On Twitter, I found being “cabul” is somewhat a rational, sexually liberated, behavior. I responded, “Some say, “We’re “cabul”, but we’re aware of consent.” Of course, you’re aware of it. Question is, is one aware of it before or after one is being crude and offensive in a sexual way towards a certain gender? Consent is not a line to cross. It’s alongside the road. It doesn’t take a woman to be a feminist to be able to reject such behavior. It shouldn’t have to be. Yet our culture drives us to the edge. For instance, rejecting catcalls somehow suggests rejecting men. Associating men with such behaviors is more condescending to men rather than women. What makes it worse is assuming feminists’ supposed rigidity towards sex as the cause. Feminists take these individual experiences and view them in societal to cultural context. Normalizing such crude and offensive behavior is nothing but a coping mechanism. A society normalizing it is merely a society coping. It is no wonder a society blaming lack of sex for critical sensibility is a society confusing cheap vulgarity for sexual liberation.”
I then pondered on what is at the end of the cycle. I suppose the cycle ends at victimhood. Victimhood is another characteristic of third wave feminists on Tumblr. Third wave feminists presenting themselves as victims have drown out the voices of aspiration of feminism. It is as though racing to become victims legitimizes feminists and the ideology itself. Sociologists Bradley Campbell and Jason Manning told The Atlantic, “Domination is the main form of deviance, and victimization a way of attracting sympathy, so rather than emphasize either their strength or inner worth, the aggrieved emphasize their oppression and social marginalization.” Victimhood has become a shared experience among third wave feminists, be it on Tumblr or elsewhere, and it promotes social solidarity. It is a question whether it compensates the lack of courage, integrity, and dignity, in our collective narrative.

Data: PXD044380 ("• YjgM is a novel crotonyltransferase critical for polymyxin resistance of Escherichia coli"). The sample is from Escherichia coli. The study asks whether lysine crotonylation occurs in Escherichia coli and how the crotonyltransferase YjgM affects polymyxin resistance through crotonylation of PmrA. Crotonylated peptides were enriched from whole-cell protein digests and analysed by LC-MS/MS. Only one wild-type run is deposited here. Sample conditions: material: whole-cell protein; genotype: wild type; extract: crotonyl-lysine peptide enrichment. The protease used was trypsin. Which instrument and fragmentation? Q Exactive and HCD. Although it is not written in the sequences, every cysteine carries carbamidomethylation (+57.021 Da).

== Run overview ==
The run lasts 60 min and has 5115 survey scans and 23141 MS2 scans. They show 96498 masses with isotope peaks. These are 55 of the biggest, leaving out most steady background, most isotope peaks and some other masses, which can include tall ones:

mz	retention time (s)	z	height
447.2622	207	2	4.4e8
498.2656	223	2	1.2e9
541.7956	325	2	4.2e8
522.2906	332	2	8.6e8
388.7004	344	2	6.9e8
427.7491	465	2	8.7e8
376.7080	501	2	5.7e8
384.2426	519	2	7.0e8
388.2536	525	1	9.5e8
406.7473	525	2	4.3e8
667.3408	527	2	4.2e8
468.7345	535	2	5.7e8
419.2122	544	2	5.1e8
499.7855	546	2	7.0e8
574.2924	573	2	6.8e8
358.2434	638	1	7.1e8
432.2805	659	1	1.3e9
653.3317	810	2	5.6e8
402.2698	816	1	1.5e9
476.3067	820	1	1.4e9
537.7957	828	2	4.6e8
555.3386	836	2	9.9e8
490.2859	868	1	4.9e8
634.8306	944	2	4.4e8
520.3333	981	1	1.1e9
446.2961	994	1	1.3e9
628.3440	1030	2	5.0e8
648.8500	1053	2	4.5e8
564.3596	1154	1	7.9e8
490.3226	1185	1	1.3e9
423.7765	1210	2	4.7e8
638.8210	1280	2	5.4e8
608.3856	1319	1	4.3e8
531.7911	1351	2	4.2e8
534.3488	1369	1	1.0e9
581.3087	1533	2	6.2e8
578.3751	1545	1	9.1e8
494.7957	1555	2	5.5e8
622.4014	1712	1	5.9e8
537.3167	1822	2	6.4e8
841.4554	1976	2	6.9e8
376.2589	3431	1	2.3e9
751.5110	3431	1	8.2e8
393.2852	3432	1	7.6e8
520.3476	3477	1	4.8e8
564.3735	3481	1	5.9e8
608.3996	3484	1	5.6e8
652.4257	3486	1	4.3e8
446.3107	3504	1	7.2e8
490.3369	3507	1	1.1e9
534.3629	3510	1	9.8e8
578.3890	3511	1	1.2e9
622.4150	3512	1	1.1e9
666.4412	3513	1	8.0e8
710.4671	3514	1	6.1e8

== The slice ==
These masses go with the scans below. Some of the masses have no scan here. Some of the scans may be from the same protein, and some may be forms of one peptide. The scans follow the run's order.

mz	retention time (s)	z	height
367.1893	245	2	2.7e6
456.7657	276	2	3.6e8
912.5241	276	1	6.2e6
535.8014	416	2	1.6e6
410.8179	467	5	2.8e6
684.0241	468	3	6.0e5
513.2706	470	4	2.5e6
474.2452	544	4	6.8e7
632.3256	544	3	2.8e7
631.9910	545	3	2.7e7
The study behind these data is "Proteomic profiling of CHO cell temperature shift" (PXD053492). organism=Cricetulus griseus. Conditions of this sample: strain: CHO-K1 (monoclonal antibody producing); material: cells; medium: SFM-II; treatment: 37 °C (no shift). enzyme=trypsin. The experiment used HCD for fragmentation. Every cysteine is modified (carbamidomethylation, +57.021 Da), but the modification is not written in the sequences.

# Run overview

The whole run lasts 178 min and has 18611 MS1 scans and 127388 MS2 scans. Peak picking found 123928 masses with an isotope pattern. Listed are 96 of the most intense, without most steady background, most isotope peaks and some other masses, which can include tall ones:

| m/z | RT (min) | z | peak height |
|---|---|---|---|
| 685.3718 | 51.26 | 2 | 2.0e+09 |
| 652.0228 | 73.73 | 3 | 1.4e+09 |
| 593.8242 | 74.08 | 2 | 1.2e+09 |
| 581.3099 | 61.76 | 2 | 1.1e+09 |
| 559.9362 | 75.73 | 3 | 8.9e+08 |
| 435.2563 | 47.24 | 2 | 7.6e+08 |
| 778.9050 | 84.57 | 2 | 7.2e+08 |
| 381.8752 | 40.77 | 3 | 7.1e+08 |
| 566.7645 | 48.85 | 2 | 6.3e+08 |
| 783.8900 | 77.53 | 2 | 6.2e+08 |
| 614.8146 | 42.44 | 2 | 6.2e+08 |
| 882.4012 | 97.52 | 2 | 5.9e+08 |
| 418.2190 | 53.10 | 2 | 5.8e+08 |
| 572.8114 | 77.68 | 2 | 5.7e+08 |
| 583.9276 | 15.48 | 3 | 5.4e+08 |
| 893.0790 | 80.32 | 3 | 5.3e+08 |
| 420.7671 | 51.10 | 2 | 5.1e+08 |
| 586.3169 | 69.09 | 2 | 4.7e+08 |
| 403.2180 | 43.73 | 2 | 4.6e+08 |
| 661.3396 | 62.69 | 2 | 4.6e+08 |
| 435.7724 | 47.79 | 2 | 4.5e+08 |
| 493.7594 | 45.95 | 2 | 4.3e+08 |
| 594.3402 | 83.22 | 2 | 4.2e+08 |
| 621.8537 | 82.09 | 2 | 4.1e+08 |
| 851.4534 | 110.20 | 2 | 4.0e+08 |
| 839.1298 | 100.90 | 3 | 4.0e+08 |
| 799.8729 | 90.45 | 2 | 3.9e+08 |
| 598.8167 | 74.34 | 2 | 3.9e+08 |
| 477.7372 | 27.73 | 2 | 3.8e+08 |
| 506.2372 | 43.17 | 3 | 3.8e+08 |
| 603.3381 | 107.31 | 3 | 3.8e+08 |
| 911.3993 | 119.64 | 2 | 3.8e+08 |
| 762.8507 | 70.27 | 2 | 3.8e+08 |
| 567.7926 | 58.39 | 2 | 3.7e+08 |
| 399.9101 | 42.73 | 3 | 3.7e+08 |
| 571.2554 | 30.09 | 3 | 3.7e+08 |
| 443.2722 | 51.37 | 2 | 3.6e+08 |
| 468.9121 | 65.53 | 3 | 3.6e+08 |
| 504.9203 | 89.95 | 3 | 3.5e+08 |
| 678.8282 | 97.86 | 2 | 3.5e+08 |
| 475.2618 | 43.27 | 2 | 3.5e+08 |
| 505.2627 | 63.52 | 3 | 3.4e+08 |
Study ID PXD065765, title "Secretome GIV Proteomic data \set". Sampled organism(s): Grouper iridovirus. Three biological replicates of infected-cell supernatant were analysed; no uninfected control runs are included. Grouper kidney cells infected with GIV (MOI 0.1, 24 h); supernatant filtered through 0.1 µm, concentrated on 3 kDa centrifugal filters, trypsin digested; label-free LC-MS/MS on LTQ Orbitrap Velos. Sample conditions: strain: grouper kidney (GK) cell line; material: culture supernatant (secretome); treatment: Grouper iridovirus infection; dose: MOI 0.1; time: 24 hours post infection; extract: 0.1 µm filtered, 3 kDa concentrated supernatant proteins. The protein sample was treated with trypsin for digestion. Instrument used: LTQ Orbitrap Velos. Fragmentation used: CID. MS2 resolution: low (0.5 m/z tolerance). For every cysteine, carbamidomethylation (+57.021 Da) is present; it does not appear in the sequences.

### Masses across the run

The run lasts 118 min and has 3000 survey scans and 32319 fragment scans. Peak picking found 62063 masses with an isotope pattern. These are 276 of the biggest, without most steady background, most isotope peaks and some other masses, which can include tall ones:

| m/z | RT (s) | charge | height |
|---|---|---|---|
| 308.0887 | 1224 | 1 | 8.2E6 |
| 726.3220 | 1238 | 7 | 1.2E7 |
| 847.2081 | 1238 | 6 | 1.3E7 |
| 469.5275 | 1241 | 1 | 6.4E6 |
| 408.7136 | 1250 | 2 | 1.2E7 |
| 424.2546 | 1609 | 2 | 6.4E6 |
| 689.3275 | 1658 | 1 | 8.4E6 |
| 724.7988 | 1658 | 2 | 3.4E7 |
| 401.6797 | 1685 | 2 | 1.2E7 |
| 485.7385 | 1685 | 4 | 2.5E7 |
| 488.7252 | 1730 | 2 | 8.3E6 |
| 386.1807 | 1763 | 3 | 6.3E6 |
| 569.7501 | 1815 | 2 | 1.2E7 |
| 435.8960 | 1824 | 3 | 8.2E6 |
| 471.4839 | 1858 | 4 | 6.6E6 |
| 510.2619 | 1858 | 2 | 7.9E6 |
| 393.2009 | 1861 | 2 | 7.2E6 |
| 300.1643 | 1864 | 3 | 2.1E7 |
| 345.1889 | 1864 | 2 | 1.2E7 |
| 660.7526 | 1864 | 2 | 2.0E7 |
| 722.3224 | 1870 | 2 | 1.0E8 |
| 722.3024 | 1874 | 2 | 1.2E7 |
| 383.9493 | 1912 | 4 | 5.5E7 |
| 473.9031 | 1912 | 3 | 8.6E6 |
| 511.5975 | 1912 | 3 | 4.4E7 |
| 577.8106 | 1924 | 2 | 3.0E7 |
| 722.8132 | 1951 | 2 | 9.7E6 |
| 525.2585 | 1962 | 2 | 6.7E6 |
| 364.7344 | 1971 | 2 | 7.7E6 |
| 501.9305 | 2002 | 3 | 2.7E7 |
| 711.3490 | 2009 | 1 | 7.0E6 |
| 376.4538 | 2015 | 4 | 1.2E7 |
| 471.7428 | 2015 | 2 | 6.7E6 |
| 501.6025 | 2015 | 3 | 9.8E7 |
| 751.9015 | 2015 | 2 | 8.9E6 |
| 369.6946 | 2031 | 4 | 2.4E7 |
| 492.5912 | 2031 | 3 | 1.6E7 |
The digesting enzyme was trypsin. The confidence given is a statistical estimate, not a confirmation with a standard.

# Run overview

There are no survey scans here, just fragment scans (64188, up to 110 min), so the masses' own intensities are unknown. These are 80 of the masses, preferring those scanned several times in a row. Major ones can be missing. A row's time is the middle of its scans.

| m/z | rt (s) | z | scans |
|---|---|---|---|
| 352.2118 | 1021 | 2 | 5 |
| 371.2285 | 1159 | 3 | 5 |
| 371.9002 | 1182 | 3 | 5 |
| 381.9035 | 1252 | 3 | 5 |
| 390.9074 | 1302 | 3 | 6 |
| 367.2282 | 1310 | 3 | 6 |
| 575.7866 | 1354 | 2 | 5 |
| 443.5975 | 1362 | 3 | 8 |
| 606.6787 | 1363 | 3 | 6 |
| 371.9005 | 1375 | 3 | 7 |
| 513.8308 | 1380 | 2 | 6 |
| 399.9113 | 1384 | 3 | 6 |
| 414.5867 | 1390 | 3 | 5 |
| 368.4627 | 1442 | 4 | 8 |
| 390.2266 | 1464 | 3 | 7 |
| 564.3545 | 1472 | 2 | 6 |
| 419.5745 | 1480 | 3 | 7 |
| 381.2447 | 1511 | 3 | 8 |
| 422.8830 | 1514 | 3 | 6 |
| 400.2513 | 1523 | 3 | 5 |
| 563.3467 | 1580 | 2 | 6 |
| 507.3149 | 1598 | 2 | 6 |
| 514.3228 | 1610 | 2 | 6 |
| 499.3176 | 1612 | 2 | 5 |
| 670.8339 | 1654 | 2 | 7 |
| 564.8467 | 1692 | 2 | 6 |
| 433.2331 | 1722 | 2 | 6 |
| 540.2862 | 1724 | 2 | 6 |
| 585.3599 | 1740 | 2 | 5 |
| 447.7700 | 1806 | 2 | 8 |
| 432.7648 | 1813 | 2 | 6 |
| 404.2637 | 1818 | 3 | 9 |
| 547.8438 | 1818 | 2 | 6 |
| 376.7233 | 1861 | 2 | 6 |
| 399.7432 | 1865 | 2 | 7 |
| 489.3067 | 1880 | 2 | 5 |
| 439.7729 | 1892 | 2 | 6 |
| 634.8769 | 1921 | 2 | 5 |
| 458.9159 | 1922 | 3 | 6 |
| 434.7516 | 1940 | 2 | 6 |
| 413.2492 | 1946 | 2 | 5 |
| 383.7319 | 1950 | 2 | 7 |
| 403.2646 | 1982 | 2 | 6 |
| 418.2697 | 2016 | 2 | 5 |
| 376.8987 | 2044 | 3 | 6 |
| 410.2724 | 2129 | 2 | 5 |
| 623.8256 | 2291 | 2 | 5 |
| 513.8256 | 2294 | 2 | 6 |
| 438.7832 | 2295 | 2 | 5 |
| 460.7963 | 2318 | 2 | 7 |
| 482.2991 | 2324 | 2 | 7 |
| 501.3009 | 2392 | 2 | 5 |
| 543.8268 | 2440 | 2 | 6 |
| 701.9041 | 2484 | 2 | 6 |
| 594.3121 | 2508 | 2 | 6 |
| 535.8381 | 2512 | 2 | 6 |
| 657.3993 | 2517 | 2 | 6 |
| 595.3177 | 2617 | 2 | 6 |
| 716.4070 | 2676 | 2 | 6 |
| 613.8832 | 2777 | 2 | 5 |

Can we identify with third wave feminism, specifically on Tumblr? I don’t mimic patriarchy and I don’t oppress. I tend to perceive the means of oppression is the means to oppress among the oppressed and enforce a hierarchy of its own. Identifying as a third wave feminist means identifying with the aspiration of third wave feminism. Identifying as a third wave feminist means fostering gender equality and not reversing gender oppression. Identifying as a third wave feminist means reflecting on our collective narrative and better it in order to bring forth our best selves—a woman. That is feminism in action.